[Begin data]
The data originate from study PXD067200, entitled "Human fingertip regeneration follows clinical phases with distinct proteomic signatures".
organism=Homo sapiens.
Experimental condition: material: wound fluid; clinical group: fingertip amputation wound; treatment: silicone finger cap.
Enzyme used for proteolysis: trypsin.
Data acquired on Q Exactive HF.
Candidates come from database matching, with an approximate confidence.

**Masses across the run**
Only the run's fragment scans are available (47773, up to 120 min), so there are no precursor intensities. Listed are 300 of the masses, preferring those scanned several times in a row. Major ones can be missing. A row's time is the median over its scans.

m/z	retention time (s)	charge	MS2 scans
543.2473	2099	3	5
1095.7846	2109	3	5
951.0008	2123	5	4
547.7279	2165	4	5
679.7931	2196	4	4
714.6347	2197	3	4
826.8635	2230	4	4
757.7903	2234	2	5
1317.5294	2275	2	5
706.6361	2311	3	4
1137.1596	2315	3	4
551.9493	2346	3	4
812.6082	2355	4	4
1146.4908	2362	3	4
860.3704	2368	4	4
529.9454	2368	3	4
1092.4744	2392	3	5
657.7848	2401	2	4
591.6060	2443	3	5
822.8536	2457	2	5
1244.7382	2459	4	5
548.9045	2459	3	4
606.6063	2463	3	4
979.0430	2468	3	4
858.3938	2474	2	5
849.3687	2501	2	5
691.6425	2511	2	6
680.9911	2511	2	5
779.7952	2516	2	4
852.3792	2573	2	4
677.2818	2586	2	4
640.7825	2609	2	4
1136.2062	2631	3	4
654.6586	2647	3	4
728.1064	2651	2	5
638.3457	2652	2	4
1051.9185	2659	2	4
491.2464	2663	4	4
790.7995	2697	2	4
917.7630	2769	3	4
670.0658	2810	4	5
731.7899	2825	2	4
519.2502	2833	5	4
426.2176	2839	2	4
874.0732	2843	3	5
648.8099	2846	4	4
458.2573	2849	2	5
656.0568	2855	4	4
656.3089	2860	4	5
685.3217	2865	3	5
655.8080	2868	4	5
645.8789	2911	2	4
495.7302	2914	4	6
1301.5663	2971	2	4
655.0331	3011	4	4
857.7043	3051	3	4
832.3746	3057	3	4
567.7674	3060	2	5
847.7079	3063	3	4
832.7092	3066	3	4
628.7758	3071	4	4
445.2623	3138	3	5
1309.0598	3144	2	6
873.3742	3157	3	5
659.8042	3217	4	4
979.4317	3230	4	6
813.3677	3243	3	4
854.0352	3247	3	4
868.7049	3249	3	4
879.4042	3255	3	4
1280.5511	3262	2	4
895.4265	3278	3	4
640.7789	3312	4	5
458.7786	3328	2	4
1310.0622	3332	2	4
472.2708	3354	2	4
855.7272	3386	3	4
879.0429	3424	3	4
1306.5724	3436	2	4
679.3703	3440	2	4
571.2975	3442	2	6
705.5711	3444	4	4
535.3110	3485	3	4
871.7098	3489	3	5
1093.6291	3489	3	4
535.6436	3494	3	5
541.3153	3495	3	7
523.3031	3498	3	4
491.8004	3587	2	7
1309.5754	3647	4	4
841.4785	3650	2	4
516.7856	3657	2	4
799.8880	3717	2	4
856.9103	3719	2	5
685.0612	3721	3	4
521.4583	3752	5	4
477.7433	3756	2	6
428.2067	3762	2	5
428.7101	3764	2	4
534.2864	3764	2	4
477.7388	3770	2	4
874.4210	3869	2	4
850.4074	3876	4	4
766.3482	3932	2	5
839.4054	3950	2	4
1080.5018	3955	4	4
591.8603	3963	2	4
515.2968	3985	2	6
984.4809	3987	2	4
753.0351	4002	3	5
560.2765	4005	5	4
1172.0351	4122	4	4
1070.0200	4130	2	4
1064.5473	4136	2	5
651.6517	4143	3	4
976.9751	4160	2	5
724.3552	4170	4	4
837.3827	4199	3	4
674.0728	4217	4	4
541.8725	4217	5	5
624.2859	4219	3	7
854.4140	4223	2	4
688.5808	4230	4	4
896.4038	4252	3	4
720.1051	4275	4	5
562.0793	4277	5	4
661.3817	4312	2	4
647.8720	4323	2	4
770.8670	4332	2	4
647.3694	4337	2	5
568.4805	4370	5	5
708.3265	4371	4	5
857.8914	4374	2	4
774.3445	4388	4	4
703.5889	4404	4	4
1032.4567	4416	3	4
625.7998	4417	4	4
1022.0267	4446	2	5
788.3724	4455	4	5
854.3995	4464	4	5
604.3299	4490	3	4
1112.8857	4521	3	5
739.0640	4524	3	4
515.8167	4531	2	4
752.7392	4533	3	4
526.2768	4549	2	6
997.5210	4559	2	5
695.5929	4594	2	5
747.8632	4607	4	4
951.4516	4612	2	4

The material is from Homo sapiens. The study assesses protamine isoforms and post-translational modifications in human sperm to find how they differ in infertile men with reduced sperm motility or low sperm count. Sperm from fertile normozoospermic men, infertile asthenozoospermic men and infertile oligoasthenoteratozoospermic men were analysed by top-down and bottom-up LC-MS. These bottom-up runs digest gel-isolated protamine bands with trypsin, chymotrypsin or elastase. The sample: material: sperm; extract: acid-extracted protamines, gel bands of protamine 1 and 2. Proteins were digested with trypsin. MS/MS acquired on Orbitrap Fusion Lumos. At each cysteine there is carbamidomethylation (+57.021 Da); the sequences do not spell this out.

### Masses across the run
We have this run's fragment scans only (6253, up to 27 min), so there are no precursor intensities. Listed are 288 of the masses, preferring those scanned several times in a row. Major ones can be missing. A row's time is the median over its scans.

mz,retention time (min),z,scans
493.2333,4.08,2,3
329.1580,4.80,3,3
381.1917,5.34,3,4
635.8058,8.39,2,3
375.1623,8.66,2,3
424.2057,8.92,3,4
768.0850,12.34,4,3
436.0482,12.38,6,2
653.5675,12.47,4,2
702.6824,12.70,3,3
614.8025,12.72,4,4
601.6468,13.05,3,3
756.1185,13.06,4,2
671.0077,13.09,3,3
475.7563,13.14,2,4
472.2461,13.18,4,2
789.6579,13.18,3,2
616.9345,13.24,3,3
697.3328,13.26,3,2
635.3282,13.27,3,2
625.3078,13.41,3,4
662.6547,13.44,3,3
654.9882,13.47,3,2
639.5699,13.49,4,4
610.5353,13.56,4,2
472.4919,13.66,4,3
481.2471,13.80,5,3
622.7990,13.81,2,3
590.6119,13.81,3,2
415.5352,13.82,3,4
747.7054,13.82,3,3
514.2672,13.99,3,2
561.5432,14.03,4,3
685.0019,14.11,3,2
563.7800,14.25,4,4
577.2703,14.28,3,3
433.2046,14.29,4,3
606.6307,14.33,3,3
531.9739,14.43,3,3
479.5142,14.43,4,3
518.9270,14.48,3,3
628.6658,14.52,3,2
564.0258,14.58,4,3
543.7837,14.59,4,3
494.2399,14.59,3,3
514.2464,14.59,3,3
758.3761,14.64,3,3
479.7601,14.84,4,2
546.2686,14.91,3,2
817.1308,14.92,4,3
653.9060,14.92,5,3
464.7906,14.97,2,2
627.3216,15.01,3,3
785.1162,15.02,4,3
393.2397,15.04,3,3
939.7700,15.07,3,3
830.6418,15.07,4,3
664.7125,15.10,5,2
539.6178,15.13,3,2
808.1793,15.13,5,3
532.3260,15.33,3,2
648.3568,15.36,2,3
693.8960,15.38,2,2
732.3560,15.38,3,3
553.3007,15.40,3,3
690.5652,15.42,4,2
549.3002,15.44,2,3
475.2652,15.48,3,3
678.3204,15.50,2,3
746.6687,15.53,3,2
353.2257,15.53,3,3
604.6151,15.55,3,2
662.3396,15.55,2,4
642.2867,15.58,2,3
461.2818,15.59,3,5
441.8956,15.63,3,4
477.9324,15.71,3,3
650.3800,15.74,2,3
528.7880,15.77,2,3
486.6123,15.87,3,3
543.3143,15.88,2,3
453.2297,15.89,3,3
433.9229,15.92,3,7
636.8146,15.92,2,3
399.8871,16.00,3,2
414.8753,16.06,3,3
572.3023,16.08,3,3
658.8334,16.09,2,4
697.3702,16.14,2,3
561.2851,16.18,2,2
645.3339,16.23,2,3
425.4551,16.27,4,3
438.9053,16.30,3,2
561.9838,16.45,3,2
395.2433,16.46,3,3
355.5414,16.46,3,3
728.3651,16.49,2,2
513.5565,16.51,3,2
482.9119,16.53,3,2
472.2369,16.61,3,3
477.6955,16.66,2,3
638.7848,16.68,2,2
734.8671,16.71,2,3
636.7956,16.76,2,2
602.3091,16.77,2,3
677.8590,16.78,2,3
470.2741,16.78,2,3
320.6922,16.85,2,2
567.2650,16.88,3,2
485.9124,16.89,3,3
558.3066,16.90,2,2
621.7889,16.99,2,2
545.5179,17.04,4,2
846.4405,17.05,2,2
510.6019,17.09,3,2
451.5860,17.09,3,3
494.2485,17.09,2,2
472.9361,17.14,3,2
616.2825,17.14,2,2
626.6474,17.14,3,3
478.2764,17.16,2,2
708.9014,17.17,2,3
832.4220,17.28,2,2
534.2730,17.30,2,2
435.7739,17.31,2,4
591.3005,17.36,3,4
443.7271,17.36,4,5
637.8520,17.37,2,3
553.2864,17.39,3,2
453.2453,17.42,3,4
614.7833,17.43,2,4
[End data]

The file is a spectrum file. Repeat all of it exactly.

The data originate from study PXD067200, entitled "Human fingertip regeneration follows clinical phases with distinct proteomic signatures".
organism=Homo sapiens.
Experimental condition: material: wound fluid; clinical group: fingertip amputation wound; treatment: silicone finger cap.
Enzyme used for proteolysis: trypsin.
Data acquired on Q Exactive HF.
Candidates come from database matching, with an approximate confidence.

**Masses across the run**
Only the run's fragment scans are available (47773, up to 120 min), so there are no precursor intensities. Listed are 300 of the masses, preferring those scanned several times in a row. Major ones can be missing. A row's time is the median over its scans.

m/z	retention time (s)	charge	MS2 scans
543.2473	2099	3	5
1095.7846	2109	3	5
951.0008	2123	5	4
547.7279	2165	4	5
679.7931	2196	4	4
714.6347	2197	3	4
826.8635	2230	4	4
757.7903	2234	2	5
1317.5294	2275	2	5
706.6361	2311	3	4
1137.1596	2315	3	4
551.9493	2346	3	4
812.6082	2355	4	4
1146.4908	2362	3	4
860.3704	2368	4	4
529.9454	2368	3	4
1092.4744	2392	3	5
657.7848	2401	2	4
591.6060	2443	3	5
822.8536	2457	2	5
1244.7382	2459	4	5
548.9045	2459	3	4
606.6063	2463	3	4
979.0430	2468	3	4
858.3938	2474	2	5
849.3687	2501	2	5
691.6425	2511	2	6
680.9911	2511	2	5
779.7952	2516	2	4
852.3792	2573	2	4
677.2818	2586	2	4
640.7825	2609	2	4
1136.2062	2631	3	4
654.6586	2647	3	4
728.1064	2651	2	5
638.3457	2652	2	4
1051.9185	2659	2	4
491.2464	2663	4	4
790.7995	2697	2	4
917.7630	2769	3	4
670.0658	2810	4	5
731.7899	2825	2	4
519.2502	2833	5	4
426.2176	2839	2	4
874.0732	2843	3	5
648.8099	2846	4	4
458.2573	2849	2	5
656.0568	2855	4	4
656.3089	2860	4	5
685.3217	2865	3	5
655.8080	2868	4	5
645.8789	2911	2	4
495.7302	2914	4	6
1301.5663	2971	2	4
655.0331	3011	4	4
857.7043	3051	3	4
832.3746	3057	3	4
567.7674	3060	2	5
847.7079	3063	3	4
832.7092	3066	3	4
628.7758	3071	4	4
445.2623	3138	3	5
1309.0598	3144	2	6
873.3742	3157	3	5
659.8042	3217	4	4
979.4317	3230	4	6
813.3677	3243	3	4
854.0352	3247	3	4
868.7049	3249	3	4
879.4042	3255	3	4
1280.5511	3262	2	4
895.4265	3278	3	4
640.7789	3312	4	5
458.7786	3328	2	4
1310.0622	3332	2	4
472.2708	3354	2	4
855.7272	3386	3	4
879.0429	3424	3	4
1306.5724	3436	2	4
679.3703	3440	2	4
571.2975	3442	2	6
705.5711	3444	4	4
535.3110	3485	3	4
871.7098	3489	3	5
1093.6291	3489	3	4
535.6436	3494	3	5
541.3153	3495	3	7
523.3031	3498	3	4
491.8004	3587	2	7
1309.5754	3647	4	4
841.4785	3650	2	4
516.7856	3657	2	4
799.8880	3717	2	4
856.9103	3719	2	5
685.0612	3721	3	4
521.4583	3752	5	4
477.7433	3756	2	6
428.2067	3762	2	5
428.7101	3764	2	4
534.2864	3764	2	4
477.7388	3770	2	4
874.4210	3869	2	4
850.4074	3876	4	4
766.3482	3932	2	5
839.4054	3950	2	4
1080.5018	3955	4	4
591.8603	3963	2	4
515.2968	3985	2	6
984.4809	3987	2	4
753.0351	4002	3	5
560.2765	4005	5	4
1172.0351	4122	4	4
1070.0200	4130	2	4
1064.5473	4136	2	5
651.6517	4143	3	4
976.9751	4160	2	5
724.3552	4170	4	4
837.3827	4199	3	4
674.0728	4217	4	4
541.8725	4217	5	5
624.2859	4219	3	7
854.4140	4223	2	4
688.5808	4230	4	4
896.4038	4252	3	4
720.1051	4275	4	5
562.0793	4277	5	4
661.3817	4312	2	4
647.8720	4323	2	4
770.8670	4332	2	4
647.3694	4337	2	5
568.4805	4370	5	5
708.3265	4371	4	5
857.8914	4374	2	4
774.3445	4388	4	4
703.5889	4404	4	4
1032.4567	4416	3	4
625.7998	4417	4	4
1022.0267	4446	2	5
788.3724	4455	4	5
854.3995	4464	4	5
604.3299	4490	3	4
1112.8857	4521	3	5
739.0640	4524	3	4
515.8167	4531	2	4
752.7392	4533	3	4
526.2768	4549	2	6
997.5210	4559	2	5
695.5929	4594	2	5
747.8632	4607	4	4
951.4516	4612	2	4

The material is from Homo sapiens. The study assesses protamine isoforms and post-translational modifications in human sperm to find how they differ in infertile men with reduced sperm motility or low sperm count. Sperm from fertile normozoospermic men, infertile asthenozoospermic men and infertile oligoasthenoteratozoospermic men were analysed by top-down and bottom-up LC-MS. These bottom-up runs digest gel-isolated protamine bands with trypsin, chymotrypsin or elastase. The sample: material: sperm; extract: acid-extracted protamines, gel bands of protamine 1 and 2. Proteins were digested with trypsin. MS/MS acquired on Orbitrap Fusion Lumos. At each cysteine there is carbamidomethylation (+57.021 Da); the sequences do not spell this out.

### Masses across the run
We have this run's fragment scans only (6253, up to 27 min), so there are no precursor intensities. Listed are 288 of the masses, preferring those scanned several times in a row. Major ones can be missing. A row's time is the median over its scans.

mz,retention time (min),z,scans
493.2333,4.08,2,3
329.1580,4.80,3,3
381.1917,5.34,3,4
635.8058,8.39,2,3
375.1623,8.66,2,3
424.2057,8.92,3,4
768.0850,12.34,4,3
436.0482,12.38,6,2
653.5675,12.47,4,2
702.6824,12.70,3,3
614.8025,12.72,4,4
601.6468,13.05,3,3
756.1185,13.06,4,2
671.0077,13.09,3,3
475.7563,13.14,2,4
472.2461,13.18,4,2
789.6579,13.18,3,2
616.9345,13.24,3,3
697.3328,13.26,3,2
635.3282,13.27,3,2
625.3078,13.41,3,4
662.6547,13.44,3,3
654.9882,13.47,3,2
639.5699,13.49,4,4
610.5353,13.56,4,2
472.4919,13.66,4,3
481.2471,13.80,5,3
622.7990,13.81,2,3
590.6119,13.81,3,2
415.5352,13.82,3,4
747.7054,13.82,3,3
514.2672,13.99,3,2
561.5432,14.03,4,3
685.0019,14.11,3,2
563.7800,14.25,4,4
577.2703,14.28,3,3
433.2046,14.29,4,3
606.6307,14.33,3,3
531.9739,14.43,3,3
479.5142,14.43,4,3
518.9270,14.48,3,3
628.6658,14.52,3,2
564.0258,14.58,4,3
543.7837,14.59,4,3
494.2399,14.59,3,3
514.2464,14.59,3,3
758.3761,14.64,3,3
479.7601,14.84,4,2
546.2686,14.91,3,2
817.1308,14.92,4,3
653.9060,14.92,5,3
464.7906,14.97,2,2
627.3216,15.01,3,3
785.1162,15.02,4,3
393.2397,15.04,3,3
939.7700,15.07,3,3
830.6418,15.07,4,3
664.7125,15.10,5,2
539.6178,15.13,3,2
808.1793,15.13,5,3
532.3260,15.33,3,2
648.3568,15.36,2,3
693.8960,15.38,2,2
732.3560,15.38,3,3
553.3007,15.40,3,3
690.5652,15.42,4,2
549.3002,15.44,2,3
475.2652,15.48,3,3
678.3204,15.50,2,3
746.6687,15.53,3,2
353.2257,15.53,3,3
604.6151,15.55,3,2
662.3396,15.55,2,4
642.2867,15.58,2,3
461.2818,15.59,3,5
441.8956,15.63,3,4
477.9324,15.71,3,3
650.3800,15.74,2,3
528.7880,15.77,2,3
486.6123,15.87,3,3
543.3143,15.88,2,3
453.2297,15.89,3,3
433.9229,15.92,3,7
636.8146,15.92,2,3
399.8871,16.00,3,2
414.8753,16.06,3,3
572.3023,16.08,3,3
658.8334,16.09,2,4
697.3702,16.14,2,3
561.2851,16.18,2,2
645.3339,16.23,2,3
425.4551,16.27,4,3
438.9053,16.30,3,2
561.9838,16.45,3,2
395.2433,16.46,3,3
355.5414,16.46,3,3
728.3651,16.49,2,2
513.5565,16.51,3,2
482.9119,16.53,3,2
472.2369,16.61,3,3
477.6955,16.66,2,3
638.7848,16.68,2,2
734.8671,16.71,2,3
636.7956,16.76,2,2
602.3091,16.77,2,3
677.8590,16.78,2,3
470.2741,16.78,2,3
320.6922,16.85,2,2
567.2650,16.88,3,2
485.9124,16.89,3,3
558.3066,16.90,2,2
621.7889,16.99,2,2
545.5179,17.04,4,2
846.4405,17.05,2,2
510.6019,17.09,3,2
451.5860,17.09,3,3
494.2485,17.09,2,2
472.9361,17.14,3,2
616.2825,17.14,2,2
626.6474,17.14,3,3
478.2764,17.16,2,2
708.9014,17.17,2,3
832.4220,17.28,2,2
534.2730,17.30,2,2
435.7739,17.31,2,4
591.3005,17.36,3,4
443.7271,17.36,4,5
637.8520,17.37,2,3
553.2864,17.39,3,2
453.2453,17.42,3,4
614.7833,17.43,2,4